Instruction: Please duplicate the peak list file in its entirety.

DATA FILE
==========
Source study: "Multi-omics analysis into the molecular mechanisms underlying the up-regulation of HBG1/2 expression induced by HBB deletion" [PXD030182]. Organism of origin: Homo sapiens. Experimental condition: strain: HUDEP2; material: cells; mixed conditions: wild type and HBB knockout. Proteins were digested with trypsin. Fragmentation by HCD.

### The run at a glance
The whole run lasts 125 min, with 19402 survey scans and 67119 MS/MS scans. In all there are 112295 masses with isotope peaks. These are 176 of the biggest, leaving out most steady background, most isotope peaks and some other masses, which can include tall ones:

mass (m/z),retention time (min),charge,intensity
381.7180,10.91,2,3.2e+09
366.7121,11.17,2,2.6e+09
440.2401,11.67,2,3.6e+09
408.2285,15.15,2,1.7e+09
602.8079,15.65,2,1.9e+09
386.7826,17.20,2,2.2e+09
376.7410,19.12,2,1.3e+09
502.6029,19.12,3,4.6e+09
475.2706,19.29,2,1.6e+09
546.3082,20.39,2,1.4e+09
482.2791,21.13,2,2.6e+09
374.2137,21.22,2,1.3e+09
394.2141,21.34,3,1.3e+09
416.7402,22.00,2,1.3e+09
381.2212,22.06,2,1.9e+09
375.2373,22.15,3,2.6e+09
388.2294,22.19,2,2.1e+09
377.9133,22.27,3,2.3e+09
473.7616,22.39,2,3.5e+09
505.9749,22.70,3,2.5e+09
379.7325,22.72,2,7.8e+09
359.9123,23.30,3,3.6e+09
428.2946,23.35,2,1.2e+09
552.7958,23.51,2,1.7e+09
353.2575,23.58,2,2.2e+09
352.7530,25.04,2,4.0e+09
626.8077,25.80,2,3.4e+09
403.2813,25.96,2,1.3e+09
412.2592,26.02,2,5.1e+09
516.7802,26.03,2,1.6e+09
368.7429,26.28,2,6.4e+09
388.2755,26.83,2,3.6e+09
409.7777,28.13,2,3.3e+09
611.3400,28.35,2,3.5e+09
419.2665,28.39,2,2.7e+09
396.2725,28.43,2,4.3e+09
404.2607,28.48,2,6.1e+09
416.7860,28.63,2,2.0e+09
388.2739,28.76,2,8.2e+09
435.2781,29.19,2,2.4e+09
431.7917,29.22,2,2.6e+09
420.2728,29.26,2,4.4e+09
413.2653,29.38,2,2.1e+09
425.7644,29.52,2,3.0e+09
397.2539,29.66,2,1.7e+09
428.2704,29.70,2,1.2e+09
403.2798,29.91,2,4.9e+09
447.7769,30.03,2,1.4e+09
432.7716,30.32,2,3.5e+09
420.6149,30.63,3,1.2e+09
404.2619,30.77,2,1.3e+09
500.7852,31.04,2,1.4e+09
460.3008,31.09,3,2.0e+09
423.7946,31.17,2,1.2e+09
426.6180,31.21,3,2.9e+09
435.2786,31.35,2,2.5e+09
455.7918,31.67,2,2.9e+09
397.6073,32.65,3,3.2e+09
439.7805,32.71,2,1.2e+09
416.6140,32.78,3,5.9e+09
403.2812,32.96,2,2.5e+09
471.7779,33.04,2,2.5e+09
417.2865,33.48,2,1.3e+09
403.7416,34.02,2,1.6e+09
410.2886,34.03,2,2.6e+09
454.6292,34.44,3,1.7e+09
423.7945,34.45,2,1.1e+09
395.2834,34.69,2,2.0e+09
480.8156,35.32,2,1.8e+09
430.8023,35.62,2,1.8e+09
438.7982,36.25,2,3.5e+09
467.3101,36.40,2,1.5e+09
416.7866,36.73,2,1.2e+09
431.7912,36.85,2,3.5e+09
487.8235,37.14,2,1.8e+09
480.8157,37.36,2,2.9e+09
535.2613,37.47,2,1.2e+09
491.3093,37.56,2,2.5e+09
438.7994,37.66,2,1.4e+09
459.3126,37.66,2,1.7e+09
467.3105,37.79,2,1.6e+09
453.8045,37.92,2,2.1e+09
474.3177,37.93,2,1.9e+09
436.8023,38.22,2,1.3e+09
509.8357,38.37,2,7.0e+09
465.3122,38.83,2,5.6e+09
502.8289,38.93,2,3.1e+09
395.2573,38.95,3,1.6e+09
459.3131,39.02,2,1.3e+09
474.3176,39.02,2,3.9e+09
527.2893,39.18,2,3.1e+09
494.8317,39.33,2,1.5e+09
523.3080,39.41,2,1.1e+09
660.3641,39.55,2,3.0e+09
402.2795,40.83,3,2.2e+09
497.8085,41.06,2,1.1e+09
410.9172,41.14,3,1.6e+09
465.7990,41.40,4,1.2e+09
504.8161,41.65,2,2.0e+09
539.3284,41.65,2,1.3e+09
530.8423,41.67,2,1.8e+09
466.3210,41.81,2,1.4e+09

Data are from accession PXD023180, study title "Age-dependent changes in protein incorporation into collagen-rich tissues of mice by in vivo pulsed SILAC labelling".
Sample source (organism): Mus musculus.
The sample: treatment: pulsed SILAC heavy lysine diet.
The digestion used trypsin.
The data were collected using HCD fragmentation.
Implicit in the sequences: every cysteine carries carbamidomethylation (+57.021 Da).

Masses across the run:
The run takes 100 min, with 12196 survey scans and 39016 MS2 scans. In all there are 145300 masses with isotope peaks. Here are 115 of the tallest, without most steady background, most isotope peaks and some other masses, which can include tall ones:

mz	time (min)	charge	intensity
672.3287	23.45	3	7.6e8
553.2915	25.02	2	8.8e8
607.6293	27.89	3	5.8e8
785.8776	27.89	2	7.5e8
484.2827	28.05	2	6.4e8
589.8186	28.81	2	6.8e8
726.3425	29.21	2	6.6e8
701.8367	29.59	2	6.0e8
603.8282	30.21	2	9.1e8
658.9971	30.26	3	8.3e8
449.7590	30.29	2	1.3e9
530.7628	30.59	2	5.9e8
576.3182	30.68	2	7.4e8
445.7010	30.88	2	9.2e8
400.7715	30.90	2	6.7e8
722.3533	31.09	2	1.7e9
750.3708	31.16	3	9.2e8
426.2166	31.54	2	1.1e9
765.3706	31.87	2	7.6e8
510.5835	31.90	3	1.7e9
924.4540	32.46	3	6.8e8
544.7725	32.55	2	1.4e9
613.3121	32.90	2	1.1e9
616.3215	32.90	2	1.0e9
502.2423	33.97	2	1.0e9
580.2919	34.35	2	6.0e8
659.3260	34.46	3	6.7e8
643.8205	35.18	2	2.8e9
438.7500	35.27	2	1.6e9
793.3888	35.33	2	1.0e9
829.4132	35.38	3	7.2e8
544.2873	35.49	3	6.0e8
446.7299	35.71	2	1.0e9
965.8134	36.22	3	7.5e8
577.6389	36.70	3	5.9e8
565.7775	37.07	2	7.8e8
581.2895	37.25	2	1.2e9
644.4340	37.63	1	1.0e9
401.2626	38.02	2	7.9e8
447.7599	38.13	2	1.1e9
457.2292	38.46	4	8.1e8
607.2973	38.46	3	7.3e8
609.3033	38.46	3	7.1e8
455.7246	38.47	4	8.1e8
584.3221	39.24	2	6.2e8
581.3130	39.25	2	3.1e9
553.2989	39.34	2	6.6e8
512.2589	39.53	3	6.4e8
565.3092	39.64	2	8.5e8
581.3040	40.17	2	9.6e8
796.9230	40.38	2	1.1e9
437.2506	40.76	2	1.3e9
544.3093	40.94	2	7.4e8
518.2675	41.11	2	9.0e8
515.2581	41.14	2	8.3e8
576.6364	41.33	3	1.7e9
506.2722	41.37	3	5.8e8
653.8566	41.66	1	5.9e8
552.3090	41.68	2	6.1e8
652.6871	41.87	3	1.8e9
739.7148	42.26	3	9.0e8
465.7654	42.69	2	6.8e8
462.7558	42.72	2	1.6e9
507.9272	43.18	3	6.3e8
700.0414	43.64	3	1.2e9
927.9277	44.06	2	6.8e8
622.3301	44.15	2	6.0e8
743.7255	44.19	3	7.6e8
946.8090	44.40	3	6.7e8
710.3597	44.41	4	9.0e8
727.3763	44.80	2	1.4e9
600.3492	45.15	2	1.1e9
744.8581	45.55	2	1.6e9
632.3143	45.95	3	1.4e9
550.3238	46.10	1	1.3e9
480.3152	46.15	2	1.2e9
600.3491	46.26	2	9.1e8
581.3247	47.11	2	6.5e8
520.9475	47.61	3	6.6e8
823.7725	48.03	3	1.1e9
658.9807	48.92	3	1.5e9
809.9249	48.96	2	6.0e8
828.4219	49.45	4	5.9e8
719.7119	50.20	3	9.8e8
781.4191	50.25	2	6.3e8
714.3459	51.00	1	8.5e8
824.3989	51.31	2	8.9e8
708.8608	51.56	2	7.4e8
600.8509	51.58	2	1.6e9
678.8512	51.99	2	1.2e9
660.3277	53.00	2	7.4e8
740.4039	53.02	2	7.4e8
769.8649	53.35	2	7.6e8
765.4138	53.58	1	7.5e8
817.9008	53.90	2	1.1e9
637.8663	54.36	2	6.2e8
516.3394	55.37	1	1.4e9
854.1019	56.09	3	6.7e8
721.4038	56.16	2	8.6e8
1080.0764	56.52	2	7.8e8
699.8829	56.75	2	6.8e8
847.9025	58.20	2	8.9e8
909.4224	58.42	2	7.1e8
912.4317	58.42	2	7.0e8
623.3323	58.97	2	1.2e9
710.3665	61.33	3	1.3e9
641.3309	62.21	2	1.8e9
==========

Source study: "Multi-omics analysis into the molecular mechanisms underlying the up-regulation of HBG1/2 expression induced by HBB deletion" [PXD030182]. Organism of origin: Homo sapiens. Experimental condition: strain: HUDEP2; material: cells; mixed conditions: wild type and HBB knockout. Proteins were digested with trypsin. Fragmentation by HCD.

### The run at a glance
The whole run lasts 125 min, with 19402 survey scans and 67119 MS/MS scans. In all there are 112295 masses with isotope peaks. These are 176 of the biggest, leaving out most steady background, most isotope peaks and some other masses, which can include tall ones:

mass (m/z),retention time (min),charge,intensity
381.7180,10.91,2,3.2e+09
366.7121,11.17,2,2.6e+09
440.2401,11.67,2,3.6e+09
408.2285,15.15,2,1.7e+09
602.8079,15.65,2,1.9e+09
386.7826,17.20,2,2.2e+09
376.7410,19.12,2,1.3e+09
502.6029,19.12,3,4.6e+09
475.2706,19.29,2,1.6e+09
546.3082,20.39,2,1.4e+09
482.2791,21.13,2,2.6e+09
374.2137,21.22,2,1.3e+09
394.2141,21.34,3,1.3e+09
416.7402,22.00,2,1.3e+09
381.2212,22.06,2,1.9e+09
375.2373,22.15,3,2.6e+09
388.2294,22.19,2,2.1e+09
377.9133,22.27,3,2.3e+09
473.7616,22.39,2,3.5e+09
505.9749,22.70,3,2.5e+09
379.7325,22.72,2,7.8e+09
359.9123,23.30,3,3.6e+09
428.2946,23.35,2,1.2e+09
552.7958,23.51,2,1.7e+09
353.2575,23.58,2,2.2e+09
352.7530,25.04,2,4.0e+09
626.8077,25.80,2,3.4e+09
403.2813,25.96,2,1.3e+09
412.2592,26.02,2,5.1e+09
516.7802,26.03,2,1.6e+09
368.7429,26.28,2,6.4e+09
388.2755,26.83,2,3.6e+09
409.7777,28.13,2,3.3e+09
611.3400,28.35,2,3.5e+09
419.2665,28.39,2,2.7e+09
396.2725,28.43,2,4.3e+09
404.2607,28.48,2,6.1e+09
416.7860,28.63,2,2.0e+09
388.2739,28.76,2,8.2e+09
435.2781,29.19,2,2.4e+09
431.7917,29.22,2,2.6e+09
420.2728,29.26,2,4.4e+09
413.2653,29.38,2,2.1e+09
425.7644,29.52,2,3.0e+09
397.2539,29.66,2,1.7e+09
428.2704,29.70,2,1.2e+09
403.2798,29.91,2,4.9e+09
447.7769,30.03,2,1.4e+09
432.7716,30.32,2,3.5e+09
420.6149,30.63,3,1.2e+09
404.2619,30.77,2,1.3e+09
500.7852,31.04,2,1.4e+09
460.3008,31.09,3,2.0e+09
423.7946,31.17,2,1.2e+09
426.6180,31.21,3,2.9e+09
435.2786,31.35,2,2.5e+09
455.7918,31.67,2,2.9e+09
397.6073,32.65,3,3.2e+09
439.7805,32.71,2,1.2e+09
416.6140,32.78,3,5.9e+09
403.2812,32.96,2,2.5e+09
471.7779,33.04,2,2.5e+09
417.2865,33.48,2,1.3e+09
403.7416,34.02,2,1.6e+09
410.2886,34.03,2,2.6e+09
454.6292,34.44,3,1.7e+09
423.7945,34.45,2,1.1e+09
395.2834,34.69,2,2.0e+09
480.8156,35.32,2,1.8e+09
430.8023,35.62,2,1.8e+09
438.7982,36.25,2,3.5e+09
467.3101,36.40,2,1.5e+09
416.7866,36.73,2,1.2e+09
431.7912,36.85,2,3.5e+09
487.8235,37.14,2,1.8e+09
480.8157,37.36,2,2.9e+09
535.2613,37.47,2,1.2e+09
491.3093,37.56,2,2.5e+09
438.7994,37.66,2,1.4e+09
459.3126,37.66,2,1.7e+09
467.3105,37.79,2,1.6e+09
453.8045,37.92,2,2.1e+09
474.3177,37.93,2,1.9e+09
436.8023,38.22,2,1.3e+09
509.8357,38.37,2,7.0e+09
465.3122,38.83,2,5.6e+09
502.8289,38.93,2,3.1e+09
395.2573,38.95,3,1.6e+09
459.3131,39.02,2,1.3e+09
474.3176,39.02,2,3.9e+09
527.2893,39.18,2,3.1e+09
494.8317,39.33,2,1.5e+09
523.3080,39.41,2,1.1e+09
660.3641,39.55,2,3.0e+09
402.2795,40.83,3,2.2e+09
497.8085,41.06,2,1.1e+09
410.9172,41.14,3,1.6e+09
465.7990,41.40,4,1.2e+09
504.8161,41.65,2,2.0e+09
539.3284,41.65,2,1.3e+09
530.8423,41.67,2,1.8e+09
466.3210,41.81,2,1.4e+09

Data are from accession PXD023180, study title "Age-dependent changes in protein incorporation into collagen-rich tissues of mice by in vivo pulsed SILAC labelling".
Sample source (organism): Mus musculus.
The sample: treatment: pulsed SILAC heavy lysine diet.
The digestion used trypsin.
The data were collected using HCD fragmentation.
Implicit in the sequences: every cysteine carries carbamidomethylation (+57.021 Da).

Masses across the run:
The run takes 100 min, with 12196 survey scans and 39016 MS2 scans. In all there are 145300 masses with isotope peaks. Here are 115 of the tallest, without most steady background, most isotope peaks and some other masses, which can include tall ones:

mz	time (min)	charge	intensity
672.3287	23.45	3	7.6e8
553.2915	25.02	2	8.8e8
607.6293	27.89	3	5.8e8
785.8776	27.89	2	7.5e8
484.2827	28.05	2	6.4e8
589.8186	28.81	2	6.8e8
726.3425	29.21	2	6.6e8
701.8367	29.59	2	6.0e8
603.8282	30.21	2	9.1e8
658.9971	30.26	3	8.3e8
449.7590	30.29	2	1.3e9
530.7628	30.59	2	5.9e8
576.3182	30.68	2	7.4e8
445.7010	30.88	2	9.2e8
400.7715	30.90	2	6.7e8
722.3533	31.09	2	1.7e9
750.3708	31.16	3	9.2e8
426.2166	31.54	2	1.1e9
765.3706	31.87	2	7.6e8
510.5835	31.90	3	1.7e9
924.4540	32.46	3	6.8e8
544.7725	32.55	2	1.4e9
613.3121	32.90	2	1.1e9
616.3215	32.90	2	1.0e9
502.2423	33.97	2	1.0e9
580.2919	34.35	2	6.0e8
659.3260	34.46	3	6.7e8
643.8205	35.18	2	2.8e9
438.7500	35.27	2	1.6e9
793.3888	35.33	2	1.0e9
829.4132	35.38	3	7.2e8
544.2873	35.49	3	6.0e8
446.7299	35.71	2	1.0e9
965.8134	36.22	3	7.5e8
577.6389	36.70	3	5.9e8
565.7775	37.07	2	7.8e8
581.2895	37.25	2	1.2e9
644.4340	37.63	1	1.0e9
401.2626	38.02	2	7.9e8
447.7599	38.13	2	1.1e9
457.2292	38.46	4	8.1e8
607.2973	38.46	3	7.3e8
609.3033	38.46	3	7.1e8
455.7246	38.47	4	8.1e8
584.3221	39.24	2	6.2e8
581.3130	39.25	2	3.1e9
553.2989	39.34	2	6.6e8
512.2589	39.53	3	6.4e8
565.3092	39.64	2	8.5e8
581.3040	40.17	2	9.6e8
796.9230	40.38	2	1.1e9
437.2506	40.76	2	1.3e9
544.3093	40.94	2	7.4e8
518.2675	41.11	2	9.0e8
515.2581	41.14	2	8.3e8
576.6364	41.33	3	1.7e9
506.2722	41.37	3	5.8e8
653.8566	41.66	1	5.9e8
552.3090	41.68	2	6.1e8
652.6871	41.87	3	1.8e9
739.7148	42.26	3	9.0e8
465.7654	42.69	2	6.8e8
462.7558	42.72	2	1.6e9
507.9272	43.18	3	6.3e8
700.0414	43.64	3	1.2e9
927.9277	44.06	2	6.8e8
622.3301	44.15	2	6.0e8
743.7255	44.19	3	7.6e8
946.8090	44.40	3	6.7e8
710.3597	44.41	4	9.0e8
727.3763	44.80	2	1.4e9
600.3492	45.15	2	1.1e9
744.8581	45.55	2	1.6e9
632.3143	45.95	3	1.4e9
550.3238	46.10	1	1.3e9
480.3152	46.15	2	1.2e9
600.3491	46.26	2	9.1e8
581.3247	47.11	2	6.5e8
520.9475	47.61	3	6.6e8
823.7725	48.03	3	1.1e9
658.9807	48.92	3	1.5e9
809.9249	48.96	2	6.0e8
828.4219	49.45	4	5.9e8
719.7119	50.20	3	9.8e8
781.4191	50.25	2	6.3e8
714.3459	51.00	1	8.5e8
824.3989	51.31	2	8.9e8
708.8608	51.56	2	7.4e8
600.8509	51.58	2	1.6e9
678.8512	51.99	2	1.2e9
660.3277	53.00	2	7.4e8
740.4039	53.02	2	7.4e8
769.8649	53.35	2	7.6e8
765.4138	53.58	1	7.5e8
817.9008	53.90	2	1.1e9
637.8663	54.36	2	6.2e8
516.3394	55.37	1	1.4e9
854.1019	56.09	3	6.7e8
721.4038	56.16	2	8.6e8
1080.0764	56.52	2	7.8e8
699.8829	56.75	2	6.8e8
847.9025	58.20	2	8.9e8
909.4224	58.42	2	7.1e8
912.4317	58.42	2	7.0e8
623.3323	58.97	2	1.2e9
710.3665	61.33	3	1.3e9
641.3309	62.21	2	1.8e9